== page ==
How many times have you asked your bird when it landed, “where have you been?” Did it not leave the race point, did it turn back at the sight of water, or did it go down for a drink of water and get delayed for an hour? Did the bird detour or make a dog-leg round from where the winning pigeons come from? If only we knew the route the bird took or why it was so far behind the winners that it went off its line of flight. These questions have probably been asked at some point or another by fanciers across the world. Wouldn’t it be great if we could find this out? Does the technology now exist that can answer some of these questions? Kevin Murphy, Director of Learning & Teaching at Angus College in Arbroath, Scotland certainly thinks so.
Kevin Murphy letting one of the pigeons go outside the loft at Angus College
The group at Angus College hopes to develop a live GPS tracking device that can monitor the birds in flight live over the internet using Google Earth. The research project will use a team of racing pigeons based at the college and monitor, over a 3 year period, the route the birds take to return home, observing them by the use of a GPS/GSM module attached to the bird that will show the birds’ route home live on a PC screen.
With the help of local students studying a range of college courses in Animal Care, Information technology, maths and other related topics, they hope to research some of the key things that impacts on the homing ability of the racing pigeon and determine why the bird went off its line of flight.
As you will be aware, the number of losses occurring each year in the pigeon sport is showing no signs of improvement and whenever you speak to pigeon fanciers it’s the same old story; high losses in young birds and very few fanciers that are able to build an established team of 3, 4 and 5 year old experienced birds.
While it is appreciated that birds of prey and other factors must be taken into account, there is always one question that lingers: where do these pigeons go? Why, in a seemingly perfect flying day, are the returns not 100 per cent?
Kevin has discussed with a design company a prototype device that would be fitted to the birds, either clipped onto its leg or to its back. The device will be GSM and GPS module controlled and gives off a signal every 5 minutes to determine the bird’s location with an accuracy of 10-15 metres; the device has a battery life of 72 hours. From this we will be able to monitor the birds’ flight direction and establish over a 72 hour period where the birds go to if they get lost.
Kevin holding one of the birds to be used in the pigeon tracking project
The overall aims of this project will be to:
- Collate scientific data from weather stations, Solar Influences Data Analysis Centre (SIDC) and Solar & Geophysical Activity Forecasts to determine if naturally occurring events (solar flares, K factor etc) impact on the birds’ homing ability.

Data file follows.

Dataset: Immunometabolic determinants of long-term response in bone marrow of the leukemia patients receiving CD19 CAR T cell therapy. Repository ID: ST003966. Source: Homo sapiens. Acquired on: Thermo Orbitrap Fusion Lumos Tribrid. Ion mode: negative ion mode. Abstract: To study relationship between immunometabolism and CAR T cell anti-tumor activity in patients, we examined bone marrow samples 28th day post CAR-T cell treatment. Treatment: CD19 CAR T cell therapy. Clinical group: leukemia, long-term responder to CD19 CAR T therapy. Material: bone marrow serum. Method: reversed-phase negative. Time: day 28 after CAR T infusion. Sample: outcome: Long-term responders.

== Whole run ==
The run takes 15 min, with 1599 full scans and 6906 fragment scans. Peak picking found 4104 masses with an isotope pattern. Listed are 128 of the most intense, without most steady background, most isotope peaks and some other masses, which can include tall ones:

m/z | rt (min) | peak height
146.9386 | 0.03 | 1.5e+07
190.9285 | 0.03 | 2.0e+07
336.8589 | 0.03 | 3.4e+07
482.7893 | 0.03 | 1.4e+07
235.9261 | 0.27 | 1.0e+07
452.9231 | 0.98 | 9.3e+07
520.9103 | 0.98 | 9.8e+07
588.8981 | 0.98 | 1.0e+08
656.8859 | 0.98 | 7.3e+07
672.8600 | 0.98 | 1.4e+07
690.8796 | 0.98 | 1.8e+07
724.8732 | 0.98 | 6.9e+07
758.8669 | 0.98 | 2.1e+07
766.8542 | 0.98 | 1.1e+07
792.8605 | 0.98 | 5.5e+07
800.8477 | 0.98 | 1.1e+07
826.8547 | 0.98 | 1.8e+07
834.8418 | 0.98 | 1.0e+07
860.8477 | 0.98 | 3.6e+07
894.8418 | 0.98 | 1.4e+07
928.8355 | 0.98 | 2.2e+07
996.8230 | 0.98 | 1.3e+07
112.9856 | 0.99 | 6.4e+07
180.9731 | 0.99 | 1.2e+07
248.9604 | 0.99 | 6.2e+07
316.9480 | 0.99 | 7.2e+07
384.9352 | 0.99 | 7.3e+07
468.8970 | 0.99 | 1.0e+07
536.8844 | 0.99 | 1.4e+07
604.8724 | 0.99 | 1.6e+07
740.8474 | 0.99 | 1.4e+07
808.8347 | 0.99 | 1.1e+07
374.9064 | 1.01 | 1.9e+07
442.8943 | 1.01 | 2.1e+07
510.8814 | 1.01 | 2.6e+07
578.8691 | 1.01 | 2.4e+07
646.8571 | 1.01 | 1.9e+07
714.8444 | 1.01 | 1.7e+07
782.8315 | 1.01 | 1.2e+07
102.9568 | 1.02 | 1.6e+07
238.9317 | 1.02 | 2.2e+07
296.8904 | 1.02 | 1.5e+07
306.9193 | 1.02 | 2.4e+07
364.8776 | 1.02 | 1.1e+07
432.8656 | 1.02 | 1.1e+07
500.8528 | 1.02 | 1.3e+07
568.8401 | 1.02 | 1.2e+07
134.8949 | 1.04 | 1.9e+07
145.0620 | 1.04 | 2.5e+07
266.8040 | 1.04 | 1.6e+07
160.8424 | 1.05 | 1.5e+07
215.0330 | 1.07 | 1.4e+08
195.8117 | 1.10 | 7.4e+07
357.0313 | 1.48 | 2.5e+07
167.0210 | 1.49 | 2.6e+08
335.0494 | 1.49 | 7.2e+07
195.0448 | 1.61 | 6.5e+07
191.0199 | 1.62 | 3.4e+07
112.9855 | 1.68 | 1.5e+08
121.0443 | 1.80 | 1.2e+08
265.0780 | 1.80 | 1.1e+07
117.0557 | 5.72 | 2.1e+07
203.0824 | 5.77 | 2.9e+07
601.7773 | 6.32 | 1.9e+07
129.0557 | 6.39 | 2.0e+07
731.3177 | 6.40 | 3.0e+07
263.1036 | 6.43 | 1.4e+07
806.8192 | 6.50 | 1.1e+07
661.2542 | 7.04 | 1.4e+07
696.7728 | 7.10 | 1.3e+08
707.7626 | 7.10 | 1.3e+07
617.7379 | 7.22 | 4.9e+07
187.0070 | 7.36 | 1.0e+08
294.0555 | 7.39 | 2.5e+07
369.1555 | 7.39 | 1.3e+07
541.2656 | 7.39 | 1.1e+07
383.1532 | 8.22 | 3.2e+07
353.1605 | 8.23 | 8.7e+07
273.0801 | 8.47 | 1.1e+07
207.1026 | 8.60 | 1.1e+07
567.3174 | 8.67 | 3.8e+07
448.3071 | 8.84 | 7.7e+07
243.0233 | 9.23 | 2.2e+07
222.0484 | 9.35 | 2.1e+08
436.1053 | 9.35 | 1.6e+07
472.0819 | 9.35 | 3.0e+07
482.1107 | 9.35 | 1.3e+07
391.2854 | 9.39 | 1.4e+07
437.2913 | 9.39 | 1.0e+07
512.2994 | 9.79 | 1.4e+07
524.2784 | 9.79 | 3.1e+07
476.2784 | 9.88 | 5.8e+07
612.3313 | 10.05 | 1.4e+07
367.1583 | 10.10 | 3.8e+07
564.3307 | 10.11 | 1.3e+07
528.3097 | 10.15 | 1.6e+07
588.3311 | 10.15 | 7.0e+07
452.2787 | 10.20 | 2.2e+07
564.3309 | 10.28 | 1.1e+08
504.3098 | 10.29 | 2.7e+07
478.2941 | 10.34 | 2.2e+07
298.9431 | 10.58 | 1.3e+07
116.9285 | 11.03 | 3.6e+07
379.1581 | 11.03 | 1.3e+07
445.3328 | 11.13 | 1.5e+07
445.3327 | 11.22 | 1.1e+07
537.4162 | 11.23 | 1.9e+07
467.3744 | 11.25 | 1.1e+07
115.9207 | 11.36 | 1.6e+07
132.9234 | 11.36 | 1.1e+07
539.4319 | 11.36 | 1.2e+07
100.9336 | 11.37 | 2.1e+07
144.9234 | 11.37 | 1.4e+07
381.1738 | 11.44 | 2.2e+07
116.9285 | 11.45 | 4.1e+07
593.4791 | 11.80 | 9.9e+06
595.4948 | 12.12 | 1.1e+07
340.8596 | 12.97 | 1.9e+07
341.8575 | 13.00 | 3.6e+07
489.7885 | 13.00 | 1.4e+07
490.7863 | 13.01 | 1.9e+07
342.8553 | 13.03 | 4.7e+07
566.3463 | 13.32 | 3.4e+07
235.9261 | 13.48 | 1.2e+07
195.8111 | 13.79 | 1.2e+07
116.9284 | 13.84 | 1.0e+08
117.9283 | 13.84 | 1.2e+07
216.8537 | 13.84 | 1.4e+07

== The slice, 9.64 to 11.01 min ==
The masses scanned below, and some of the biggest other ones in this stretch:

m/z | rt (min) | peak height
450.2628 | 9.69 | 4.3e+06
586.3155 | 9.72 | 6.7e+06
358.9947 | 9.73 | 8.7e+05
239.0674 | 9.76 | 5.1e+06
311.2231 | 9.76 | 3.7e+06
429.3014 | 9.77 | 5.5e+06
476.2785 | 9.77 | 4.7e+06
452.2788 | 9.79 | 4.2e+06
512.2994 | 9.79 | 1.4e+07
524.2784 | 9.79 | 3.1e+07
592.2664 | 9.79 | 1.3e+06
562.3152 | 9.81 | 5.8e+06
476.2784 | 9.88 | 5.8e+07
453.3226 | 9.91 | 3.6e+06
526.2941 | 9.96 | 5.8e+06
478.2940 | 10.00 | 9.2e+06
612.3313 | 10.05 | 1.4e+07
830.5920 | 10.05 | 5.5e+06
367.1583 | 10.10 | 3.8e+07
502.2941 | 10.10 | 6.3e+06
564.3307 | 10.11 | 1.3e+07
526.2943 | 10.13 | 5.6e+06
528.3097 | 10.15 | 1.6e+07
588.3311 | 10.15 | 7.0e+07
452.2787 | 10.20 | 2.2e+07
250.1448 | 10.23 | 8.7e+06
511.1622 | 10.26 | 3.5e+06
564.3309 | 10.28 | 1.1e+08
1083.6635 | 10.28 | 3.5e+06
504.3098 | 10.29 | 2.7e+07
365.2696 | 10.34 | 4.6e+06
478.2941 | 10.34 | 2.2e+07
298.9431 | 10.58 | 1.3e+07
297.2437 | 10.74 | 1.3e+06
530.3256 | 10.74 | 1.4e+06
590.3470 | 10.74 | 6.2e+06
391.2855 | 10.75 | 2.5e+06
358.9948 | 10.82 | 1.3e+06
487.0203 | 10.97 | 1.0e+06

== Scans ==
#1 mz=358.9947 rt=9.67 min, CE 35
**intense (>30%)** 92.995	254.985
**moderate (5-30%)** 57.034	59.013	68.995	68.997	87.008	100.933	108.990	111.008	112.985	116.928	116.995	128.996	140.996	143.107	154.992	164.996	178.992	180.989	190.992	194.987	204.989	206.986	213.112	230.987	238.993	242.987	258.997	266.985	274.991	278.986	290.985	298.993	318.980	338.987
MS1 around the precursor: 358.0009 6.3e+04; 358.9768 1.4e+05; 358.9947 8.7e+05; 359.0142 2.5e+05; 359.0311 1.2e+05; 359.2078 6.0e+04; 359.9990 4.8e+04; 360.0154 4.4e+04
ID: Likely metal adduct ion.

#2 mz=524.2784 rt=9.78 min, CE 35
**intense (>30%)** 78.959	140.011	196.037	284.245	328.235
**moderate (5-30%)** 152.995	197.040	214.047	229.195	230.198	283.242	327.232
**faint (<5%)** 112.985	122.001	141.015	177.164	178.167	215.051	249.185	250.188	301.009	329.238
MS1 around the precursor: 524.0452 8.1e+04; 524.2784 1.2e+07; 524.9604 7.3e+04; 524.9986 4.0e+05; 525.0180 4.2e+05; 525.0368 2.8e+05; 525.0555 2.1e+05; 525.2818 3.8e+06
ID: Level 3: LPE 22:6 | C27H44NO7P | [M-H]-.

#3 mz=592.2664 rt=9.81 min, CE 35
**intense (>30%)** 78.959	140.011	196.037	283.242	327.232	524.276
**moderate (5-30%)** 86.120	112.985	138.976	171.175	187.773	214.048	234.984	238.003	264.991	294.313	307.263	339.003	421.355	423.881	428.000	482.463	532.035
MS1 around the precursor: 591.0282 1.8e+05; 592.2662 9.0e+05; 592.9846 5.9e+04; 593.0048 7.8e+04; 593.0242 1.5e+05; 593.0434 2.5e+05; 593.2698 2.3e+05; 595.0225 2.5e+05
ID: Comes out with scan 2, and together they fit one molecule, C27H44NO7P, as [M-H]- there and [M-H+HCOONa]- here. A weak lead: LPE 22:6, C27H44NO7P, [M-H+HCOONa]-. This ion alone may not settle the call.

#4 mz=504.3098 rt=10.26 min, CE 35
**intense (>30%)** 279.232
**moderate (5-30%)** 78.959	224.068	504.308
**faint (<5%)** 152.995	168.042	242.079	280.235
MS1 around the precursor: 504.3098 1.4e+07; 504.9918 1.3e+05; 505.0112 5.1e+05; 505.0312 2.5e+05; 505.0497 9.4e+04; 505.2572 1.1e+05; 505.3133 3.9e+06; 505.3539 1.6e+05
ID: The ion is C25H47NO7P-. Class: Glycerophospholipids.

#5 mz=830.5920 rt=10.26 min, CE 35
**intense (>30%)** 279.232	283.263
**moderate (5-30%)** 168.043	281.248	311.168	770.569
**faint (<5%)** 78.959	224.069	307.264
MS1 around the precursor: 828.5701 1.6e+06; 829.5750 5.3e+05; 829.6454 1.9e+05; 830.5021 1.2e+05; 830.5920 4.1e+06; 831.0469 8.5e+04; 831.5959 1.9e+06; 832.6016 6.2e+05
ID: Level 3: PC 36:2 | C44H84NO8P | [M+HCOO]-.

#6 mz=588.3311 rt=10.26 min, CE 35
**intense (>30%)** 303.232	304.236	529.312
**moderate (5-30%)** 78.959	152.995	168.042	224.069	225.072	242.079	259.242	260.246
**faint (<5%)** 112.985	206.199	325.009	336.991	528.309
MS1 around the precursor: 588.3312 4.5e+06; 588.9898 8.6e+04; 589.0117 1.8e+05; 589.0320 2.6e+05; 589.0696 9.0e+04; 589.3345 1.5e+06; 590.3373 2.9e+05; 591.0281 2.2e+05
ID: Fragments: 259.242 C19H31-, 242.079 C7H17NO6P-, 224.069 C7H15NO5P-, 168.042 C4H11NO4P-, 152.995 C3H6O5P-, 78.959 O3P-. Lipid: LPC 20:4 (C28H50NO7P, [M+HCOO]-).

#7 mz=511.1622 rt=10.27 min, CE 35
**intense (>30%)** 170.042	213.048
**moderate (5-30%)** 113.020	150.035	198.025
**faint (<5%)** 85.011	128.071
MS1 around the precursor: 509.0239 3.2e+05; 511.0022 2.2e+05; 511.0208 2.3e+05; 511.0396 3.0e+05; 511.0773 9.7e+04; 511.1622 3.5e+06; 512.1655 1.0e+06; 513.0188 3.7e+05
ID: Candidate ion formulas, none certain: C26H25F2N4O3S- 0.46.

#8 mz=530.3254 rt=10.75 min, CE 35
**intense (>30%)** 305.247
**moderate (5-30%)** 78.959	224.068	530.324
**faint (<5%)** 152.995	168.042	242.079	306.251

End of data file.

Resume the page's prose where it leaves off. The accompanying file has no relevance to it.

- Monitor the flight of both inexperienced and experienced birds over distances up to 300 miles.
- Determine if the birds improve their line of flight by repeated liberations from set locations.
- As the birds will be required to fly across stretches of water (both the Tay and Forth estuaries in Scotland), the direction of flight will be monitored to see if the birds cross the water directly or find the shortest/easiest way across.
- Monitor over a 3 year project period the developments of the birds and how they improve with age. Do birds that have developed as a ‘leader’ as a young bird continually improve and do they become the birds that determine the line of flight, pace of the race etc?
- Some birds break from a batch and make it home first – is it possible to determine this and to identify the leading birds? The use of the GSM/GPS device will allow us to test individual birds.
- Try to establish why birds get lost and where they go to. As the device will be activate for up to 72 hours we can determine how far off the line of flight the bird went. E.g. If a bird becomes dehydrated and goes down for a drink we will be able to pin point the location and to determine how long the bird was inactive and how long it took to return home.
While some birds will be fitted with a GSM and GPS tracker, some will be fitted with micro-cameras to photograph the line of flight and to evidence what happens to birds in flight.
This project is also about raising the awareness of pigeon racing and involving students at the local college where various student groups will participate in the project and use this as a real life project to enhance their own educational studies.
Like everything else a project like this costs money. But Kevin is hopeful of raising the funds through either direct sponsorship or from fancier donations. A one loft race with this year’s youngsters aims to offer a £250 prize for an entry cost of £50 sponsorship per bird. Elimar have also offered to host a pigeon sale where Kevin hopes to attract young birds from National or International winners with a view of any monies raised going directly into the pigeon tracking project fund.
If you would like your bird to tell you where it’s been and the reason it was late, then maybe you would like to help.
Kevin can be contacted on Kevin.firstname.lastname@example.org or 01241 432669 or at Angus College, Keptie Road, Arbroath Scotland DD11 3EA.
Students outside the loft at Angus College